Keeping You in Business, Networking, and Peer-to-Peer Networking
Last month’s blog commentary featured the growing trend – and professional concerns – of ‘Restricting PI Access to Public Records’. As noted, this stems from uninformed online media finding references to states making large profits from the selling of personal data and public records. In the next of this three-part series, we look at ‘The Value of Associations Keeping You in Business, Networking, and Peer-to-Peer Networking’. Growing nationally state by state is the drive of misinformed privacy advocates, legislators, regulators, and even governors to introduce restrictive - or outright bans - specific to private investigators in various records important to the work we do for our clients.
The article from last month was said, by some, to be a ‘hit piece’ against them personally, and their social media groups. Nothing could be further from the truth. The article targeted no person or group – it did target the growing trend and concern of misinformed media and privacy advocates sourcing from the investigator groups on social media. As such, we are our first defense.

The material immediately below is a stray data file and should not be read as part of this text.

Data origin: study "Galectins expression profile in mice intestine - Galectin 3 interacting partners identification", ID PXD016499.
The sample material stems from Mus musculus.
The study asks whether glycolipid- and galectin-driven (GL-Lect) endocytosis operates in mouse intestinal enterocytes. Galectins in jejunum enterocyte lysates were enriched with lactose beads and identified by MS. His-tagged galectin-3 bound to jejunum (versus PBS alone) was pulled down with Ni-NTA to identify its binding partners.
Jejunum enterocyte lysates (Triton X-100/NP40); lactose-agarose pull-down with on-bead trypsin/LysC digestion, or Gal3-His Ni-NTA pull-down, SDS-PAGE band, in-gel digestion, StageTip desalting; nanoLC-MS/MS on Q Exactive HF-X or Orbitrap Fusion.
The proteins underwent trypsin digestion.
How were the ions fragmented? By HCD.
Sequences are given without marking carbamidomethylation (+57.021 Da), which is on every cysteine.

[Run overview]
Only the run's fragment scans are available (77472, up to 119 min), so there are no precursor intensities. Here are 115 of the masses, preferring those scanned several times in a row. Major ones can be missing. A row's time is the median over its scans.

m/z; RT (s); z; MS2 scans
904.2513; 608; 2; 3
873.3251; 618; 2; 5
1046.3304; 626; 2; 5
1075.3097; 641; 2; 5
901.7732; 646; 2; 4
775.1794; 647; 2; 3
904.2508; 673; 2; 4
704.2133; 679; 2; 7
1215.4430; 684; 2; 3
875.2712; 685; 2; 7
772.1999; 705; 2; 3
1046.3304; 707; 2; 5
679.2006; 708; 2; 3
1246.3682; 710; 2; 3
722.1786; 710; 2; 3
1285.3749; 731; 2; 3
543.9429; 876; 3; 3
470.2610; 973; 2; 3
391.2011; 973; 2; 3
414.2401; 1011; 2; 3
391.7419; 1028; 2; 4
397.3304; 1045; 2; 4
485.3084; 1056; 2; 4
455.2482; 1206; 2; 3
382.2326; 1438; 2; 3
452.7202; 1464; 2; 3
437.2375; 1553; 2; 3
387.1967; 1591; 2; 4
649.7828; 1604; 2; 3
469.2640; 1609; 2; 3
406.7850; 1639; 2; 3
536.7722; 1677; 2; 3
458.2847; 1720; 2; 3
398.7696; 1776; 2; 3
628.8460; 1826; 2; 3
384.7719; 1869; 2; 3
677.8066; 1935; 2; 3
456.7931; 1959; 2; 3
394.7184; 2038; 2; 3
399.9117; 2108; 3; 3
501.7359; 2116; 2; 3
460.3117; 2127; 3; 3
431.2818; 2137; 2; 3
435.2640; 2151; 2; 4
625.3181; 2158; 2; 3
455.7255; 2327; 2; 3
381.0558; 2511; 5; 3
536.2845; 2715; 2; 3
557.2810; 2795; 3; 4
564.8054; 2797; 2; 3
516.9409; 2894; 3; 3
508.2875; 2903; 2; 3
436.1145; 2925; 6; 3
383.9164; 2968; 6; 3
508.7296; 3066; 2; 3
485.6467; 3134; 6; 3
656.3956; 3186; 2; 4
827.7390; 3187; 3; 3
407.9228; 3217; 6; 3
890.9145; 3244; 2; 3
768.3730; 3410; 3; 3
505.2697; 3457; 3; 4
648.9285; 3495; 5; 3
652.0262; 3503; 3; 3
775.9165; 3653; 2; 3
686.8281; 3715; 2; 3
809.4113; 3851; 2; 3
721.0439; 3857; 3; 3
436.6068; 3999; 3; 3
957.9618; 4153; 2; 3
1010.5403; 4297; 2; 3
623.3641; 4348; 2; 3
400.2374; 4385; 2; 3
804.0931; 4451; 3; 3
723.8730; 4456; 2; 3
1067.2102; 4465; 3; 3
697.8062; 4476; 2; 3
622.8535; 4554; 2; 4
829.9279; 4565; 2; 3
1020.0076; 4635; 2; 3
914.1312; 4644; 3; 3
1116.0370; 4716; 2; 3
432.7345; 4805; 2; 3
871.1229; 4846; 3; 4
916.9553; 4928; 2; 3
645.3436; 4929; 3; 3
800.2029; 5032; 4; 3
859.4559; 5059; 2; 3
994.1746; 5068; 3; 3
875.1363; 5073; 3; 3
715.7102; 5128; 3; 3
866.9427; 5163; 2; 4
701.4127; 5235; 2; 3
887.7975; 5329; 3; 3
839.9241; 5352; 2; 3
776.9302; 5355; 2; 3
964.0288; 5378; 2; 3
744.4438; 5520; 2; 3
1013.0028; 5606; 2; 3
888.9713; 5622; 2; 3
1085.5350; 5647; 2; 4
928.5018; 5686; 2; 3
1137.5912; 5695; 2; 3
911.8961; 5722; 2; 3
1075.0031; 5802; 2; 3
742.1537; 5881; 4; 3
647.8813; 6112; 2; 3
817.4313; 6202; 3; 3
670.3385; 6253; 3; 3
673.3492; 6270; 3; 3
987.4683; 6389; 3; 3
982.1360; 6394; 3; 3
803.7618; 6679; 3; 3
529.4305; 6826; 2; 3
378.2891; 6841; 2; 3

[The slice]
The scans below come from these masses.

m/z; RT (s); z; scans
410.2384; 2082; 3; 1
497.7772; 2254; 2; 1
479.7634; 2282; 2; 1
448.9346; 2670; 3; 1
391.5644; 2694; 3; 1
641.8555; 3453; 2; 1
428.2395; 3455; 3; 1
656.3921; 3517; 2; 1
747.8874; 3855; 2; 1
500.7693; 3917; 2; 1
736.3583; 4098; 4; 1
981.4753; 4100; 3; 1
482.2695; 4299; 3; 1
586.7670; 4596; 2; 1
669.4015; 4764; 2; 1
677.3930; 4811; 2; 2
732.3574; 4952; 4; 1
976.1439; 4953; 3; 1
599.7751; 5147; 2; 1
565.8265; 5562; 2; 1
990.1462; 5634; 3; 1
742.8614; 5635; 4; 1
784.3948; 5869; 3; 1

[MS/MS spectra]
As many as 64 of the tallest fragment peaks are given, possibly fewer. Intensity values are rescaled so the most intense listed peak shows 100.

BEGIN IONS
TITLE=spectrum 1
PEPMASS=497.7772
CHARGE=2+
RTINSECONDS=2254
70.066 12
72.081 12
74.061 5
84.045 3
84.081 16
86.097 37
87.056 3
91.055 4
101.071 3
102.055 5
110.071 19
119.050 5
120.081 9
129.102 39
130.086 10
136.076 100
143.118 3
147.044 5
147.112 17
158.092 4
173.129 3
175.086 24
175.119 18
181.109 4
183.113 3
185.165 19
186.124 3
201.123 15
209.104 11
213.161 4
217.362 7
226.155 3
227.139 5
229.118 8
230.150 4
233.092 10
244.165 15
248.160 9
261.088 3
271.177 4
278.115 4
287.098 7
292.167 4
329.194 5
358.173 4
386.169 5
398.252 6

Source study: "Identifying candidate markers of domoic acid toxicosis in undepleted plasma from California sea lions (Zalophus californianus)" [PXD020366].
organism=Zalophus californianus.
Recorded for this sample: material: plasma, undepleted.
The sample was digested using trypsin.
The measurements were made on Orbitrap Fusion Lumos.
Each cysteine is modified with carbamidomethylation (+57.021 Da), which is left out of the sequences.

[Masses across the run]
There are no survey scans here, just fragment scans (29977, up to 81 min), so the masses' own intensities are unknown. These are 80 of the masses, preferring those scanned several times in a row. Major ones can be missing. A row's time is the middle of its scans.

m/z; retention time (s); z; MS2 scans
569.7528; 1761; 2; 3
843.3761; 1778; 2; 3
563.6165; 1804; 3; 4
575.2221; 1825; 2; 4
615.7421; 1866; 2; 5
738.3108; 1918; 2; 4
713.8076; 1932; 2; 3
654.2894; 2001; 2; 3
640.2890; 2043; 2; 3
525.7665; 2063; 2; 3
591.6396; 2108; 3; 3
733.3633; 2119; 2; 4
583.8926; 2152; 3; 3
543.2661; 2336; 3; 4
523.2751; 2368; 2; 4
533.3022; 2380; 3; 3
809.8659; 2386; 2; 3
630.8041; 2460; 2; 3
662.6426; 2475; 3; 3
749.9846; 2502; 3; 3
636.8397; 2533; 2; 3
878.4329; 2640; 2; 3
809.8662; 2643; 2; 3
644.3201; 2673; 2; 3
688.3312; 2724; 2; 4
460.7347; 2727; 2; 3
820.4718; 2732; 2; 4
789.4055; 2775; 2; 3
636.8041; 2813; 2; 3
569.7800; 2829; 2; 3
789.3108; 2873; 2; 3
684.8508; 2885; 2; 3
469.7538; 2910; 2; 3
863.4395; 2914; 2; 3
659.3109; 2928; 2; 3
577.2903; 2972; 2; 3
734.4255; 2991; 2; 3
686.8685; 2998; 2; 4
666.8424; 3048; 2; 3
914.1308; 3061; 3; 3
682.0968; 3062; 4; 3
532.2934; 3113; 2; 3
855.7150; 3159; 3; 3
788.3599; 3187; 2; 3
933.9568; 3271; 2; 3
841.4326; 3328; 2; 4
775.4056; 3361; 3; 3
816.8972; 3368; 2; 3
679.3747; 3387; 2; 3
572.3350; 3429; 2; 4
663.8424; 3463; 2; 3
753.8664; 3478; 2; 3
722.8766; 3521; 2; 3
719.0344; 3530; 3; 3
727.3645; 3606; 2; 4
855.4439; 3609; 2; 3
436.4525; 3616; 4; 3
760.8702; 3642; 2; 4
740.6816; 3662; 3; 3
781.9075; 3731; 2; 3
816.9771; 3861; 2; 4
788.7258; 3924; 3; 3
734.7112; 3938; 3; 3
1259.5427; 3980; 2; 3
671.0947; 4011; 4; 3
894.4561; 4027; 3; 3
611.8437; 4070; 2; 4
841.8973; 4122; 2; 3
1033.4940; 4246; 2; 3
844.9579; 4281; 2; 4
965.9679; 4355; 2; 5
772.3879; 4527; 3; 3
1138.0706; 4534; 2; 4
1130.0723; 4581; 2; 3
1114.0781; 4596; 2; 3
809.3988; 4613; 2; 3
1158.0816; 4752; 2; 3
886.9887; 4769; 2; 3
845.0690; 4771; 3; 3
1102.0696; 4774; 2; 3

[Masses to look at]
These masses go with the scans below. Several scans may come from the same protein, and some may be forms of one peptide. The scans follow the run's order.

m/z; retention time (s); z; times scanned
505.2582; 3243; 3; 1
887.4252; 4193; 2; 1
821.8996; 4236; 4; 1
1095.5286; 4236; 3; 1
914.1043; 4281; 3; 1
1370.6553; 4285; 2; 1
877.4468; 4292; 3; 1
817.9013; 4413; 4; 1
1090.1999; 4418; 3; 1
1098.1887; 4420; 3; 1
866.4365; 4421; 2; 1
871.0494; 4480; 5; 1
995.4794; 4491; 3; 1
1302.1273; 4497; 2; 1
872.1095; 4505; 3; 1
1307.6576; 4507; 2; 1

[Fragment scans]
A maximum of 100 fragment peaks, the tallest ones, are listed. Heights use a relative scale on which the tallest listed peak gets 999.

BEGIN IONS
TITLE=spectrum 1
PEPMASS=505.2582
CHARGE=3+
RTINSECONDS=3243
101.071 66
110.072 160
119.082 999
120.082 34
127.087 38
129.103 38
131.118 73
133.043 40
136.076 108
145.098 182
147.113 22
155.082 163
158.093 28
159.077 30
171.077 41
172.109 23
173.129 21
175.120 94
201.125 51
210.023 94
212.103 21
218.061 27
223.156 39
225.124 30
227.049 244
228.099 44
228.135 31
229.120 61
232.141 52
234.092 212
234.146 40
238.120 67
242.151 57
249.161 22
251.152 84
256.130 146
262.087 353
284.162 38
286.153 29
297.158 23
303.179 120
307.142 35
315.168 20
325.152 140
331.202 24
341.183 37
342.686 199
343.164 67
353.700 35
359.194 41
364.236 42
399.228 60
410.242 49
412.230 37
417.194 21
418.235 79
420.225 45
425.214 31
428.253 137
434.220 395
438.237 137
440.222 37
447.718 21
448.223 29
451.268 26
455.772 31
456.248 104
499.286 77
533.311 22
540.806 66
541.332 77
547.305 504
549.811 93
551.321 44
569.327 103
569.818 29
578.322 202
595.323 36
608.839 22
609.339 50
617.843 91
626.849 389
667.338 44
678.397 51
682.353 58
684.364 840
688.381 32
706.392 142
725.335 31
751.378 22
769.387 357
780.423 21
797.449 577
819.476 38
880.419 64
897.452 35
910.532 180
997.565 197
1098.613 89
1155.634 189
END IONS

What is the first defense of our profession? As mentioned in the closing of last month’s commentary – be professional, and use only professionals and professional resources. There are no shortcuts to professionalism.
Be involved! Join and support your state and national associations to better ourselves and our profession. Not just for continuing education, also for state and federal legislative advocacy. Here is a link to more on associations, their resources, and their value - www.DeathCaseReview.com/associations.
What are the benefits to membership and being involved?
There are several benefits, most of which are overlooked for the more tangible benefits, such as services and discounts. Let’s look beyond these – as every association offers these to differing degrees. Being involved in membership and leadership to management roles of multiple state, national and international associations, we see some common and unique traits to each, and their benefits – as well as detractions. Some associations are run by an elected board, others by an elected executive team, and others are as private associations at the discretion of the leadership. Again, these all have their benefits and detractions. Finally, each association has their primary and secondary purposes – and all are focused on membership. Before looking at these, let’s look at the Myths of Associations.
The Myths of Associations